School on Saturday

November 16, 2008 at 10:08 pm | Posted in Gigs, Kids, mp3, Music, Seattle, Town Hall | 2 Comments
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Central Services Board of Education at Town Hall, Seattle | 15 November 2008

Board of Education at Town Hall

For some reason, these days there seem to be a lot children’s albums by alternative bands. When I was a kid I had a few favorite kids records which I still remember to this day, none of them could be considered remotely cool. One was Marvin the Magnificent which was about a clown that wasn’t funny anymore. I don’t remember much about being six, but I can still sing the Marvin the Maginificent song! I also remember really being into Johnny Horton when I was seven or eight. I used to march around the coffee table to songs like the The Battle of New Orleans, Jim Bridger and Sink the Bismark.  I actually still like Johnny Horton, so maybe I shouldn’t say I was totally uncool at six (this probably depends on your opinion of Johnny Horton though).
These days children’s albums are a little different, some of them are actually pretty cool. I hadn’t really payed much attention to these kinds of records since childhood, that is of course until I had kids of my own.  Bands like They Might Be Giants have reinvented themselves as a kid’s band and Kimya Dawson has just released one herself, not to mention compilations like See You on the Moon a couple years ago that included songs by Hot Chip and Broken Social Scene.  Now I kind of keep an eye out for ones that seem like they might be a little different from the norm.

Saturday morning at Town Hall, Cenral Services’ Board of Education played a couple shows to celebrate the release of their very own children’s album. This Town Hall Concert series is a great thing, with ample space for the kids to run around, dance and just be kids. I went to one a while back that was a total blast and this one was just as fun. The Board of Education is the brainchild of Kevin Emerson fronts Central Services which have a few ‘adult’ records as well.  Emerson also plays drums in Math and physics Club and writes children’s books. The Board of Education was a full band complete with three piece horn section, two guitars and backing vocals. Their songs cover such important kid topics like Volcanos, Elbows, Tomatos, Ice Ages and numbers. With the attention span of the 8 and under crowd being a little be longer than that of a moth, Emerson and the band kept the pace brisk. My kids hung out to watch the first couple songs and then were off running and playing in the huge space of Town Hall’s basement. They would run in front of the stage, dance, hop and flap their arms like birds for bit and then run off again giggling and rolling around. This was billed as being a kids show, with no adults being admitted without a kid in hand, but I think that the parents enjoyed it just as much if not more. And why not, with songs like the funky Many Uses, and Dangers of Commas, or the grade school filmstrip remincing of Volcanones and You or the infectious pop of Iceages are Fun complete with guitar solo! how could we not?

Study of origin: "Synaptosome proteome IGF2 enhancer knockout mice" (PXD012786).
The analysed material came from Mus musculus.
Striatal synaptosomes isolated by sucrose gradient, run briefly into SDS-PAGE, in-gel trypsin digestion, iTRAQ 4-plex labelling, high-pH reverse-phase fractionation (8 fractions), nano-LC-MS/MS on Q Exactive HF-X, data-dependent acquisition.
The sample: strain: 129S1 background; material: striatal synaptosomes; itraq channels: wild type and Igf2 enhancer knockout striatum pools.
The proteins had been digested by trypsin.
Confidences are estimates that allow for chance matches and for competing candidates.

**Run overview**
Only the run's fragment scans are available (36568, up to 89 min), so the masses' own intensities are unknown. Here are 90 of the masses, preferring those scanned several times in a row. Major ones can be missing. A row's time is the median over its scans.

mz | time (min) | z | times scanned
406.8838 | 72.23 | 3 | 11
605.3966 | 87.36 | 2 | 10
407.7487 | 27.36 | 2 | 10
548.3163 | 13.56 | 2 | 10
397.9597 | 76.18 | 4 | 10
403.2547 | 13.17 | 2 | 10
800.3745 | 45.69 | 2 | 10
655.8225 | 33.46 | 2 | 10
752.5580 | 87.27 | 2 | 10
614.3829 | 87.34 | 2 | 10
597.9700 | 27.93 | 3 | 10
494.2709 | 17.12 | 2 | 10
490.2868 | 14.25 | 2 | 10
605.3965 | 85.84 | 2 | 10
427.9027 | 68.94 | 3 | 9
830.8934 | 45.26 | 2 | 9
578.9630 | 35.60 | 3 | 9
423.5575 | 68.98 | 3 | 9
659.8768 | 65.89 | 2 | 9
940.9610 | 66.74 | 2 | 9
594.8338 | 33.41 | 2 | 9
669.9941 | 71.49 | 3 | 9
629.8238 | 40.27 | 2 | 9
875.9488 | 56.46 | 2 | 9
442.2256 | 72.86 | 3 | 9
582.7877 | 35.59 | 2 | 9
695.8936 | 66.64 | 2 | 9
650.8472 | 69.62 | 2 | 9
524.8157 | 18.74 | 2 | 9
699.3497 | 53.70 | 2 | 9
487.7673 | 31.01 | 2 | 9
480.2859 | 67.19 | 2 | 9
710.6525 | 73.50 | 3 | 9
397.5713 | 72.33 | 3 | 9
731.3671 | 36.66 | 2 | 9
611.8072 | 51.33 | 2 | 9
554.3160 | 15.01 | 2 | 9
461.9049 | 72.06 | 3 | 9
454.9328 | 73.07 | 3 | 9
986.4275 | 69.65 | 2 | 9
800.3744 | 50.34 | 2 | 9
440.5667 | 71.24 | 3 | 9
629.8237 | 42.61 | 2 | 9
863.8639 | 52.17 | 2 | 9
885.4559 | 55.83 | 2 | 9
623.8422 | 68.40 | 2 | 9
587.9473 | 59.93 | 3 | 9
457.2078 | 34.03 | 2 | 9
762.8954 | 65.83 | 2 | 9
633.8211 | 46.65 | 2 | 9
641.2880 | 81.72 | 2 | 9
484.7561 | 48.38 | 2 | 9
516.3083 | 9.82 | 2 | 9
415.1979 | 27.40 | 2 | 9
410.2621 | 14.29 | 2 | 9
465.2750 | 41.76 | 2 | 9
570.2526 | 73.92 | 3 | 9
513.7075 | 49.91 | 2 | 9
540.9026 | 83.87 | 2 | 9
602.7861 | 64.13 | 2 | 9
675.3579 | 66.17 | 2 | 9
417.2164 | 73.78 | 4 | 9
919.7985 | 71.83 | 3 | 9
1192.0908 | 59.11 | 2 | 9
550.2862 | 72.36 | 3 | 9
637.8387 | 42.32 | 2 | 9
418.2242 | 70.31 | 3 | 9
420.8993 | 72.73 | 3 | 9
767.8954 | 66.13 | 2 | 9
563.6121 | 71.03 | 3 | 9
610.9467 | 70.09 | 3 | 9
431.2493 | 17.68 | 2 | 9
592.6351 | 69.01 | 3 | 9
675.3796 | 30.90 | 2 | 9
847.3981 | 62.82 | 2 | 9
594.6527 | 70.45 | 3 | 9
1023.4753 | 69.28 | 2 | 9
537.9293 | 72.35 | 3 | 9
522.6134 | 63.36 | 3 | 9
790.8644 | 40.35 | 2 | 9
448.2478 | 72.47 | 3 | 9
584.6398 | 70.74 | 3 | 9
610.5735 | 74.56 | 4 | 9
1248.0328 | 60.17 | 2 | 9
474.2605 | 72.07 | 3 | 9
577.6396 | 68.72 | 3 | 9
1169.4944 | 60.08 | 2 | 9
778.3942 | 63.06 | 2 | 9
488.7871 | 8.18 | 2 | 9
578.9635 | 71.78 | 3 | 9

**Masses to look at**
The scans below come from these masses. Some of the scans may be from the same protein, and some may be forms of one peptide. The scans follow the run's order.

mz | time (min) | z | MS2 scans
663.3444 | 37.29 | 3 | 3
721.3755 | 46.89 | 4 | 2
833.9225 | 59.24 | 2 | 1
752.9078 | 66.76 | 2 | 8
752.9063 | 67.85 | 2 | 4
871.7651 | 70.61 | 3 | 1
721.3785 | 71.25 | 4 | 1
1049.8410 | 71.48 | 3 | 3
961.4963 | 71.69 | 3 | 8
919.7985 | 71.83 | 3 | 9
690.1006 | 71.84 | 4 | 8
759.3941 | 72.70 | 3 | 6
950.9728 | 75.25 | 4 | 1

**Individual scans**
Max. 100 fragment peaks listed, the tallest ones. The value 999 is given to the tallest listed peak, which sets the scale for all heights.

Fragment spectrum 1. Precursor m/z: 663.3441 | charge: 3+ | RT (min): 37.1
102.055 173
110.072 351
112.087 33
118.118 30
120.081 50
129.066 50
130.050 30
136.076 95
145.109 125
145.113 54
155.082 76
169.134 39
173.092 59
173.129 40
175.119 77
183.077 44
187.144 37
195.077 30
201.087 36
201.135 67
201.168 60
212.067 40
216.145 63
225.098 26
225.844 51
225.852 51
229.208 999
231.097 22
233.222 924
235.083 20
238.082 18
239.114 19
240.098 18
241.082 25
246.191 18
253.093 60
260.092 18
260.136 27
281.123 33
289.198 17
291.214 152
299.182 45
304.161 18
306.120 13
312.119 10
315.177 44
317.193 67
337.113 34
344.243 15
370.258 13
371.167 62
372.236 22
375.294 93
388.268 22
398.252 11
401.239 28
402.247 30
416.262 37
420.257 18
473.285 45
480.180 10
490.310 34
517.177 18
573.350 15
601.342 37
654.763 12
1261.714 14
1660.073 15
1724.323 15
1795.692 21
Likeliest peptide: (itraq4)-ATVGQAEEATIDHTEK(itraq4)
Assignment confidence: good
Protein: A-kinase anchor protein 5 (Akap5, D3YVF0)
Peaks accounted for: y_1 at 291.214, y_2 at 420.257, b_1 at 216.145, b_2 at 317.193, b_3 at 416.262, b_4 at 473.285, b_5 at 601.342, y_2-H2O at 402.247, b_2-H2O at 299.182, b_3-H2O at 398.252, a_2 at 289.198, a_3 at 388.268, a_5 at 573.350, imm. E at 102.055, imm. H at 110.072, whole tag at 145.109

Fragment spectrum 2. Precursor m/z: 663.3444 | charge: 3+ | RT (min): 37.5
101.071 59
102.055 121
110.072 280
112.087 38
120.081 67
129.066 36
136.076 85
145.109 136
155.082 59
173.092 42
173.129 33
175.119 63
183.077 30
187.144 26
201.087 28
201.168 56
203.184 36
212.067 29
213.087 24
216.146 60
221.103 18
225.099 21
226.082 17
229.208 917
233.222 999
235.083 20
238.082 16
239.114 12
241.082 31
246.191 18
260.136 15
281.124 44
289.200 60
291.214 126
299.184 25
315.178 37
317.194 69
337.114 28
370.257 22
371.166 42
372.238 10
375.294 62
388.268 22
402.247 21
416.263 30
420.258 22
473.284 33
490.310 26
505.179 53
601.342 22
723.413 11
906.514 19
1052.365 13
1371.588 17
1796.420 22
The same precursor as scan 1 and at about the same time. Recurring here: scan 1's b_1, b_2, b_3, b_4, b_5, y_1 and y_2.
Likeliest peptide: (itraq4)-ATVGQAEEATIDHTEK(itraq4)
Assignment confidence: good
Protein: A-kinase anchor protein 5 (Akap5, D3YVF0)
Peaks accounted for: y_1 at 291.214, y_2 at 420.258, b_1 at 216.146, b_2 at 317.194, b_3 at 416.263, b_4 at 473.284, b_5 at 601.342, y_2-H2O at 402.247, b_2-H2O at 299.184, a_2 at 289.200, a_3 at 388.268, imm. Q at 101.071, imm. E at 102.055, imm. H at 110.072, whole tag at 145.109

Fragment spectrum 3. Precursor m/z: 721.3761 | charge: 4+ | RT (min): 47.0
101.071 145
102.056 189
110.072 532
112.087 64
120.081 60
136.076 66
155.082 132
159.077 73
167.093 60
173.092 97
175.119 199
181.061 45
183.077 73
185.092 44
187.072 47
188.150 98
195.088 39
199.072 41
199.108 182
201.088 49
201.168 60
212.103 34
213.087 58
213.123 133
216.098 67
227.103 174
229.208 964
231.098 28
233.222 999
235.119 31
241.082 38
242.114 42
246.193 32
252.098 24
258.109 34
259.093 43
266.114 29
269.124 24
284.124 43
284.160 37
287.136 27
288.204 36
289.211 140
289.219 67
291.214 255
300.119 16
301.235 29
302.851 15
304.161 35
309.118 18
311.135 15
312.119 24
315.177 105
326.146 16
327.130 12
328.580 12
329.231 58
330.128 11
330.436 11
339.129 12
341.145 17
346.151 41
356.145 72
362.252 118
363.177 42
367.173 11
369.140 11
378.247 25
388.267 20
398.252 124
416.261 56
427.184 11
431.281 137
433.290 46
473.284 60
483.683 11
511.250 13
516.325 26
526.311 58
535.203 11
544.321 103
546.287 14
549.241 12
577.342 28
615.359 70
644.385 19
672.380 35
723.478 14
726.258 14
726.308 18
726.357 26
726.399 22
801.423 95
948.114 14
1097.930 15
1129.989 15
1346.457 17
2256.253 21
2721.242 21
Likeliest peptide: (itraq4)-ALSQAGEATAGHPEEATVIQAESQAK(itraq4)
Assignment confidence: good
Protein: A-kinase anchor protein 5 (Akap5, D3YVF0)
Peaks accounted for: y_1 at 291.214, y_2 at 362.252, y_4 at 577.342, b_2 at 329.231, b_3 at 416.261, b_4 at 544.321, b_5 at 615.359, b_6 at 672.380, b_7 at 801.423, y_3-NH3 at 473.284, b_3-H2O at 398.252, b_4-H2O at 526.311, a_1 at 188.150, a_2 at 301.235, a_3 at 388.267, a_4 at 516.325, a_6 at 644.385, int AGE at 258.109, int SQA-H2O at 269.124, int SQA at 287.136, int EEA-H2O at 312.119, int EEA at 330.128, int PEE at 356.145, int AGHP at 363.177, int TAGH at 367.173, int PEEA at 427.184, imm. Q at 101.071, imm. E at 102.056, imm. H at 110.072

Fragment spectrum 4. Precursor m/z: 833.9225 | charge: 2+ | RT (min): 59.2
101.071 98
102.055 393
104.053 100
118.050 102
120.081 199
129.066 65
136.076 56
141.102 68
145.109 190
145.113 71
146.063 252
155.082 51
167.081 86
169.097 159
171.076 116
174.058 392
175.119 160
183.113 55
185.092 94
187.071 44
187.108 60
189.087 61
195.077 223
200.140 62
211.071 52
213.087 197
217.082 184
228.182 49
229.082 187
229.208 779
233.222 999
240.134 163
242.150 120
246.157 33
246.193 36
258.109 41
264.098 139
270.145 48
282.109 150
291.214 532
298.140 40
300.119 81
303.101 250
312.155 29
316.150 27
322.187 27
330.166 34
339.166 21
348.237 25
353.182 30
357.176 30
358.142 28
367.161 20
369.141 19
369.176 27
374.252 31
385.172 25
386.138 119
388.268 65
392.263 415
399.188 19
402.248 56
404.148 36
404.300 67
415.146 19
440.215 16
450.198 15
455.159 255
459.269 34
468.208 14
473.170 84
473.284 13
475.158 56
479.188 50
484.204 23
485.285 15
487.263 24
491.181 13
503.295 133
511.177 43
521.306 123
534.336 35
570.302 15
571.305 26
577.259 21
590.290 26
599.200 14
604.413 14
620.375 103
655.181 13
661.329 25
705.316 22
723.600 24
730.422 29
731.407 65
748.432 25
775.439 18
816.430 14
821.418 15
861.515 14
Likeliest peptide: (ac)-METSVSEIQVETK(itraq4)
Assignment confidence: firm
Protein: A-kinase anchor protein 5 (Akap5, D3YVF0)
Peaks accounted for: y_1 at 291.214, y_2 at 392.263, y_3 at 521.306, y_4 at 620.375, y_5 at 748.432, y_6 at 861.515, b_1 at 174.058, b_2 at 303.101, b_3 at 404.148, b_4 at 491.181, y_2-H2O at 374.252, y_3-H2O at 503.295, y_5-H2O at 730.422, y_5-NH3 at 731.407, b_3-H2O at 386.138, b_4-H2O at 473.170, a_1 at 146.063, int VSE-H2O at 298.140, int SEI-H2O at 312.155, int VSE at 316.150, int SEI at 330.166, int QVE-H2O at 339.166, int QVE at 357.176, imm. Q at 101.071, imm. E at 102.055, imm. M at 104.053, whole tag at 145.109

Emerson and the band even hung out afterwords to sign cd’s for the kids, which I thought was a nice touch. My son certainly was impressed and wanted his signed by the band. Since this was a kids show, all the photos were taken by Ian who is six, you can tell how much he was paying attention to the band. His little sister had fun too, her favorite parts were when the songs were over she could clap. She likes clapping.

Volcanoes and You was Ian’s favorite song, so that’s what I’m posting.

mp3: Central Services Board of Education – Volcanoes and You (buy the album whether you’ve got kids or not)

And since I’m in kid mode, here’s one of my favorites from way back.
mp3: Johnny Horton – The Battle of New Orleans (from Johnny Horton’s Greatest Hits)

Last but not least, the rest of the photo’s from the show…
Board of Education

Board of Education

Board of Education

Board of Education

Board of Education

2 Comments »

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  1. Thanks for the Johnny Horton. Did you like Marty Robbins too? Looking back, he really was pretty cool, especially the song “El Paso”, which featured mind-boggling guitar work, at least for that time.

  2. I think the only Marty Robbins songs I know are El Paso and Don’t Worry which was on the excellent Perfect World soundtrack. I guess I need to pick up a record or two of his.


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